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    Milk preserving technology extends shelf life by 30 days, boosting farmers’ revenue

    A new milk preserving technology that preserves up to a month has helped over 3,000 dairy farmers cut losses they have been experienced in milk going bad and the glut that has dominated the dairy industry in the recent past.

    The Extended Shelf Life (ESL) technology, works by applying heat indirectly to the milk and reducing the levels of lactose, the natural sugar in the milk that makes the milk go bad, while allowing for better freshness, a natural taste, and no loss of vitamin content. Pasteurised milk last only 32 hours and although UHT milk (ultra-heat treatment) lasts longer, consumers dislike it because of its taste.

    The project which had a successful pilot in Limuru benefitted over 1,000 farmer was first  implemented by the Limuru Dairy Farmers' Union. Philip Karanja, a farmer from Limuru and a beneficiary of the technology has now managed to increase the quantity of milk he sells. "What I like most is that farmers can sell their milk at a later date when they do not get customers immediately," Karanja explained. Before, he produced 25 litres of milk every day but 50 per cent was spoilt due to poor storage and preservation methods.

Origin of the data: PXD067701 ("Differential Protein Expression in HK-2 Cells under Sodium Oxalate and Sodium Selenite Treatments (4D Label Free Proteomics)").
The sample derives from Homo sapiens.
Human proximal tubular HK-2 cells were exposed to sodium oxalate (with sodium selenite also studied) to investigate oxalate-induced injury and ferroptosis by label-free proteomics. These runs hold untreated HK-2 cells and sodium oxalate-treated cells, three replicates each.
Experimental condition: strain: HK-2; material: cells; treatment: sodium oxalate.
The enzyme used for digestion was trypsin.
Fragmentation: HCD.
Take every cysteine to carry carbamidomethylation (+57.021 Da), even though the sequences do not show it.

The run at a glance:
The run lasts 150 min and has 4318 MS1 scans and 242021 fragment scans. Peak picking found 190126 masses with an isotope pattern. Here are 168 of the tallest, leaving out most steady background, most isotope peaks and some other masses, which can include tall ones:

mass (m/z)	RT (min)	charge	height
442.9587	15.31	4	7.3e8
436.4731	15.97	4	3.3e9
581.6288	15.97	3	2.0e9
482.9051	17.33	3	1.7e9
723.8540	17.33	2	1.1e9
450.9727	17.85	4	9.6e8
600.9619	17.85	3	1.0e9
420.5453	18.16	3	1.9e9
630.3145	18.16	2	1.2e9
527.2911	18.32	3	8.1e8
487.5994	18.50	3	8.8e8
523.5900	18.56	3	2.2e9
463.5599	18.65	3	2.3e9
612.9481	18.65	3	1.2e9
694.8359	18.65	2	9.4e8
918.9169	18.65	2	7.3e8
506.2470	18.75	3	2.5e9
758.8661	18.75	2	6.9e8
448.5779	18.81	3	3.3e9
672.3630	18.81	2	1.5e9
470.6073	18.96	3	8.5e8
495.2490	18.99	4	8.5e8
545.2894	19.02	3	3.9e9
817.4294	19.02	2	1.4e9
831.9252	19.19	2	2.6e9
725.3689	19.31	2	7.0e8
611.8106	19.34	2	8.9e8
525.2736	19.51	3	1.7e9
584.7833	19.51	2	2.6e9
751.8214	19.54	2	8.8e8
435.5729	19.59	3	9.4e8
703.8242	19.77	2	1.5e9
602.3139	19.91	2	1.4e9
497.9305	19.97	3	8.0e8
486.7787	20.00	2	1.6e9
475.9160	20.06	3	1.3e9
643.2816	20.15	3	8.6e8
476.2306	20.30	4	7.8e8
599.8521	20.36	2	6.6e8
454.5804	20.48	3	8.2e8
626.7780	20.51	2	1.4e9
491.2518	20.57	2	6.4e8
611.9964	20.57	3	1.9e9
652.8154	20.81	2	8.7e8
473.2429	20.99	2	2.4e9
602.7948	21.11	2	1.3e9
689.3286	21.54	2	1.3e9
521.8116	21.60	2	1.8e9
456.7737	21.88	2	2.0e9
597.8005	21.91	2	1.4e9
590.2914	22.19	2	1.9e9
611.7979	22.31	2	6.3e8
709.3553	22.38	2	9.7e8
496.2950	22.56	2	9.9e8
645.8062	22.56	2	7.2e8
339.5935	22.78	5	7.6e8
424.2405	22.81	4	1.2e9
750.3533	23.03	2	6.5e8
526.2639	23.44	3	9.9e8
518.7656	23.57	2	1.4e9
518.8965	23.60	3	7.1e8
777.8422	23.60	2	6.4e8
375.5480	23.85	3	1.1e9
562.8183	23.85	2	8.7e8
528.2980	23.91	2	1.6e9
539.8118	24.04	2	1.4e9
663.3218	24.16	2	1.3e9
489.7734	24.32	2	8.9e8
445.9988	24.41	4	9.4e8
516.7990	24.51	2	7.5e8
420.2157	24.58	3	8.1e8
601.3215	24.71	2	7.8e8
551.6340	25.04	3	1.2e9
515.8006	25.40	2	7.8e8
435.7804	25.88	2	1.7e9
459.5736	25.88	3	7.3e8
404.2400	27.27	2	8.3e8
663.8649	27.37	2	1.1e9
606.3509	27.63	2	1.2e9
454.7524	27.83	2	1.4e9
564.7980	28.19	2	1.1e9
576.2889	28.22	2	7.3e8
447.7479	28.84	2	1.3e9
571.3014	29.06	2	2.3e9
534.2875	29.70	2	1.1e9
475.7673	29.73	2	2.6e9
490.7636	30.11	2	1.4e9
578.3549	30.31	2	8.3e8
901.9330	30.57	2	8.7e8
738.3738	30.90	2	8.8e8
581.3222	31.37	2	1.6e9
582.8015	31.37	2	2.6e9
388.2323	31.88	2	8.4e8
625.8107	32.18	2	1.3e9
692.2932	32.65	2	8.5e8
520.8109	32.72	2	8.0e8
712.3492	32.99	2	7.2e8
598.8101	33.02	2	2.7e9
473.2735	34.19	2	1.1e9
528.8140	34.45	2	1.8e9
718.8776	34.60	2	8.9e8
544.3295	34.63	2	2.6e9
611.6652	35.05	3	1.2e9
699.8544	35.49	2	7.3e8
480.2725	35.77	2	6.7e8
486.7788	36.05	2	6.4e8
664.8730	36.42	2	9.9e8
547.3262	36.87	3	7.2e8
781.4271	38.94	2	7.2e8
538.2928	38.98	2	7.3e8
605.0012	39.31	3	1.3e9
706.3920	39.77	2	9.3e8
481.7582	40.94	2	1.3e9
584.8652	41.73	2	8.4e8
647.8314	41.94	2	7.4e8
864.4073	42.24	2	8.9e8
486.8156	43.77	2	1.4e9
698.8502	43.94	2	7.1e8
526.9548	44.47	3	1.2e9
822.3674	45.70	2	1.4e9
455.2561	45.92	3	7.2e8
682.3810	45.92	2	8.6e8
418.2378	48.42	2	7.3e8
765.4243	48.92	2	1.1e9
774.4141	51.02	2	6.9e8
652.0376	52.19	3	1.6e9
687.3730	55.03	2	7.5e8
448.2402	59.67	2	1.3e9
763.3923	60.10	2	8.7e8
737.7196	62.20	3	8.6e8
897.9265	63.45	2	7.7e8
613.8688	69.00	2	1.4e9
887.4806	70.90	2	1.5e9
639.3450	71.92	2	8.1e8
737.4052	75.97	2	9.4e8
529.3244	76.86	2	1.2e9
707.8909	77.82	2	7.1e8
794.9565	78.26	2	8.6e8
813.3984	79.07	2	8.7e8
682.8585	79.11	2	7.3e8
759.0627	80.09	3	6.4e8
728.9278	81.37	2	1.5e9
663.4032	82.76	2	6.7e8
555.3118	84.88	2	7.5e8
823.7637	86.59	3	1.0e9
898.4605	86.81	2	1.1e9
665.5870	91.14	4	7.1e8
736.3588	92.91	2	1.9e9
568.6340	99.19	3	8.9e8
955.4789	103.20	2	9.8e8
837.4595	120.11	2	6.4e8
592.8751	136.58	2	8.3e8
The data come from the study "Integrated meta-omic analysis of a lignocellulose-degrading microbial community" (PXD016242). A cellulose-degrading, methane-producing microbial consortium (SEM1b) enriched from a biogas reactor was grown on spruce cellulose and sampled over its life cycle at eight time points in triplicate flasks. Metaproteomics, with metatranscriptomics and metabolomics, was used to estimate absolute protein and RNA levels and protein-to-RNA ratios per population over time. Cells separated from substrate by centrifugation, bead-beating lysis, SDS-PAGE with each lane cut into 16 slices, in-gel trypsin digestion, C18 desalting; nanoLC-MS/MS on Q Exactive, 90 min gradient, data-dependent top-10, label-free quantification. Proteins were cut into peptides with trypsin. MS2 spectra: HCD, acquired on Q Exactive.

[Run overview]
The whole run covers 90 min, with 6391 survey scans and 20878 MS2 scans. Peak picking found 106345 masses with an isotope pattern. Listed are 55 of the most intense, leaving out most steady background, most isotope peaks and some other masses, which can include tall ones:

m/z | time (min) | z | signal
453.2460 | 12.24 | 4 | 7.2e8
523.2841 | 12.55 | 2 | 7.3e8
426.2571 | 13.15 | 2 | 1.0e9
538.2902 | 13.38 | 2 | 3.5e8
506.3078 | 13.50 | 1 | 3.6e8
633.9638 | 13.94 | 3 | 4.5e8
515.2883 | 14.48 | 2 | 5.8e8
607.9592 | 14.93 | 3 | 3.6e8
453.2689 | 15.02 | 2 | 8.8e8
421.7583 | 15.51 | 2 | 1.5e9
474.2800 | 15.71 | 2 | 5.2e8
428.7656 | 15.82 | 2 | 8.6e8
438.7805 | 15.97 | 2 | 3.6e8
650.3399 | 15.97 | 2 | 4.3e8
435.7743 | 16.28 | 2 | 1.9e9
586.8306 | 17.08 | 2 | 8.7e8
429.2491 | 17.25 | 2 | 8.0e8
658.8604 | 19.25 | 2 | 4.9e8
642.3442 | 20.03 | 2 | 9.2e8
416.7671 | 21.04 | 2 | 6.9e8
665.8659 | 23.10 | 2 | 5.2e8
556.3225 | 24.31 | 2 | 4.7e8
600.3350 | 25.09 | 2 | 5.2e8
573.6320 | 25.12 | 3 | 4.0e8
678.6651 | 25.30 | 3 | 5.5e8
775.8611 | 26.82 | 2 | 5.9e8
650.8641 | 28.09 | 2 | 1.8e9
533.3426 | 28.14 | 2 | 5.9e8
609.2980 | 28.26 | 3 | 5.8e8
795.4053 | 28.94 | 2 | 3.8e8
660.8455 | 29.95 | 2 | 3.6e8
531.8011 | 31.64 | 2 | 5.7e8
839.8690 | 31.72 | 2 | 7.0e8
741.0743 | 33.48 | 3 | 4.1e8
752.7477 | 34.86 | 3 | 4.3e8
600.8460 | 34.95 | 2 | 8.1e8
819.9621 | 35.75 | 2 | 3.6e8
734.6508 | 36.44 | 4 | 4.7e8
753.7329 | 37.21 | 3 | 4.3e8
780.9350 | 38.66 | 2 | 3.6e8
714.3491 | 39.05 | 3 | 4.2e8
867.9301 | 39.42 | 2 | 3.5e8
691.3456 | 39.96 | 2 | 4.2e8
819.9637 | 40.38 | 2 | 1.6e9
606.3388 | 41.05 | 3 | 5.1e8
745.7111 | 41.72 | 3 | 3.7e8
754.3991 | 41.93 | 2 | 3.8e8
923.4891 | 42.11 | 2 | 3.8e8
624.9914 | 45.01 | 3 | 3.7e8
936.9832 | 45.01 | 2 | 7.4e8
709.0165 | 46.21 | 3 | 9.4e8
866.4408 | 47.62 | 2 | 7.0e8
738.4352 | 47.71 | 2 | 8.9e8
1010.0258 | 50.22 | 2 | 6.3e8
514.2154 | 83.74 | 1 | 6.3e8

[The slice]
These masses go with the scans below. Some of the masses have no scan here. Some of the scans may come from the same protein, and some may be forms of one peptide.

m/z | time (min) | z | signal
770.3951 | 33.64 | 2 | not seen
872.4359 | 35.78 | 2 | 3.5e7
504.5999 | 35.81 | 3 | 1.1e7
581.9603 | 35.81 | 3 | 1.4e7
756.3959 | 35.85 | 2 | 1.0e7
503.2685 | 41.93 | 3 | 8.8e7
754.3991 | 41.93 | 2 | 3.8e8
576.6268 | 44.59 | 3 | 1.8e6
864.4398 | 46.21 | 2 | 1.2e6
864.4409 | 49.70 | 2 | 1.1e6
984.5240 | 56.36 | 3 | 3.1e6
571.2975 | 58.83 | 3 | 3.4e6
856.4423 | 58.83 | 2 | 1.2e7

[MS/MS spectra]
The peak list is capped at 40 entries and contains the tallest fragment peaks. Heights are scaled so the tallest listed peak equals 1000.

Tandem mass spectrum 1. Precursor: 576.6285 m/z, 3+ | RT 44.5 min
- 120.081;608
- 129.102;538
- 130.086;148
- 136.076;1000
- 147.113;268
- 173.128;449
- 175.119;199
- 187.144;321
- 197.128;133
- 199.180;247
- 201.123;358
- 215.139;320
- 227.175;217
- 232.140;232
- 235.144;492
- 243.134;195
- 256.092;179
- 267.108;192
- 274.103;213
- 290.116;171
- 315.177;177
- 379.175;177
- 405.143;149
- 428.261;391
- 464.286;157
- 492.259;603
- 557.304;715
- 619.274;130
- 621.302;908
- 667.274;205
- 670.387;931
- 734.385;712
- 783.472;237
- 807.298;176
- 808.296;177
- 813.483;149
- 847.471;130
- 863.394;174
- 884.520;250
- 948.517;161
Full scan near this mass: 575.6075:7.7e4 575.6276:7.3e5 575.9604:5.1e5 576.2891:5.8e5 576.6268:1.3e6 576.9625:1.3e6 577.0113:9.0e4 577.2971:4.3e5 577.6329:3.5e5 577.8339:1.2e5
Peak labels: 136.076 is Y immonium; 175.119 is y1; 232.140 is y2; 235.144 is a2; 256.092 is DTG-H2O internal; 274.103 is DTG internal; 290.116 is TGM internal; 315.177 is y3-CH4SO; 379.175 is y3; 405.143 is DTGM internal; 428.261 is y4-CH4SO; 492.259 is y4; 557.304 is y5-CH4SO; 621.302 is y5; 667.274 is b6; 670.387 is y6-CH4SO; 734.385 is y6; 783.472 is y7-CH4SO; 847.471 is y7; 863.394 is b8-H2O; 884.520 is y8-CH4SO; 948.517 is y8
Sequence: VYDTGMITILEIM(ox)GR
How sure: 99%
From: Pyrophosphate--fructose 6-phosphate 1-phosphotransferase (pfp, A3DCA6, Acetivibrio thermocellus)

The 28 extra days on the shelf is also seen as a huge benefit to dairy companies, allowing them to consolidate operations and extend their distribution chain while opening up new opportunities for marketing milk products to consumers demanding quality and safety.

    The Extended Shelf Life technology is music to majority of dairy farmers who recently struggled with a national milk glut due to limited preservation facilities in the country that saw farmers pouring stale milk into sewers. Heavy rain at the end of 2009 caused a milk glut in 2010 that put a lot of pressure on milk processors in the country. Leaders New Kenya Co-operative Creameries Ltd and Brookside Dairy Ltd even had to turn down some of their suppliers as they could not cope with the extra input.

    Experts however argue that Kenya’s milk safety needs a comprehensive action plan, Dr Paul Lindwe from the Department of Milk production of the University of Nairobi warns that substandard quality control can hurt consumers. According to Dr Lindwe, processors tend to collect milk for volume and not for quality.

    Cows produce milk that rarely contains more than 10 bacteria per mililitres, he says. “The fact that processors have to deal with millions of bacteria per mililitre is self-inflicted.”

    Data from the Ministry of Livestock indicate that the dairy industry forms a significant part of rural economy in the country accounting for 14 per cent of agriculture's gross domestic product and 3.5 per cent for the total gross domestic product while providing income to an estimated 625,000 rural households representing 10 percent of Kenya’s population.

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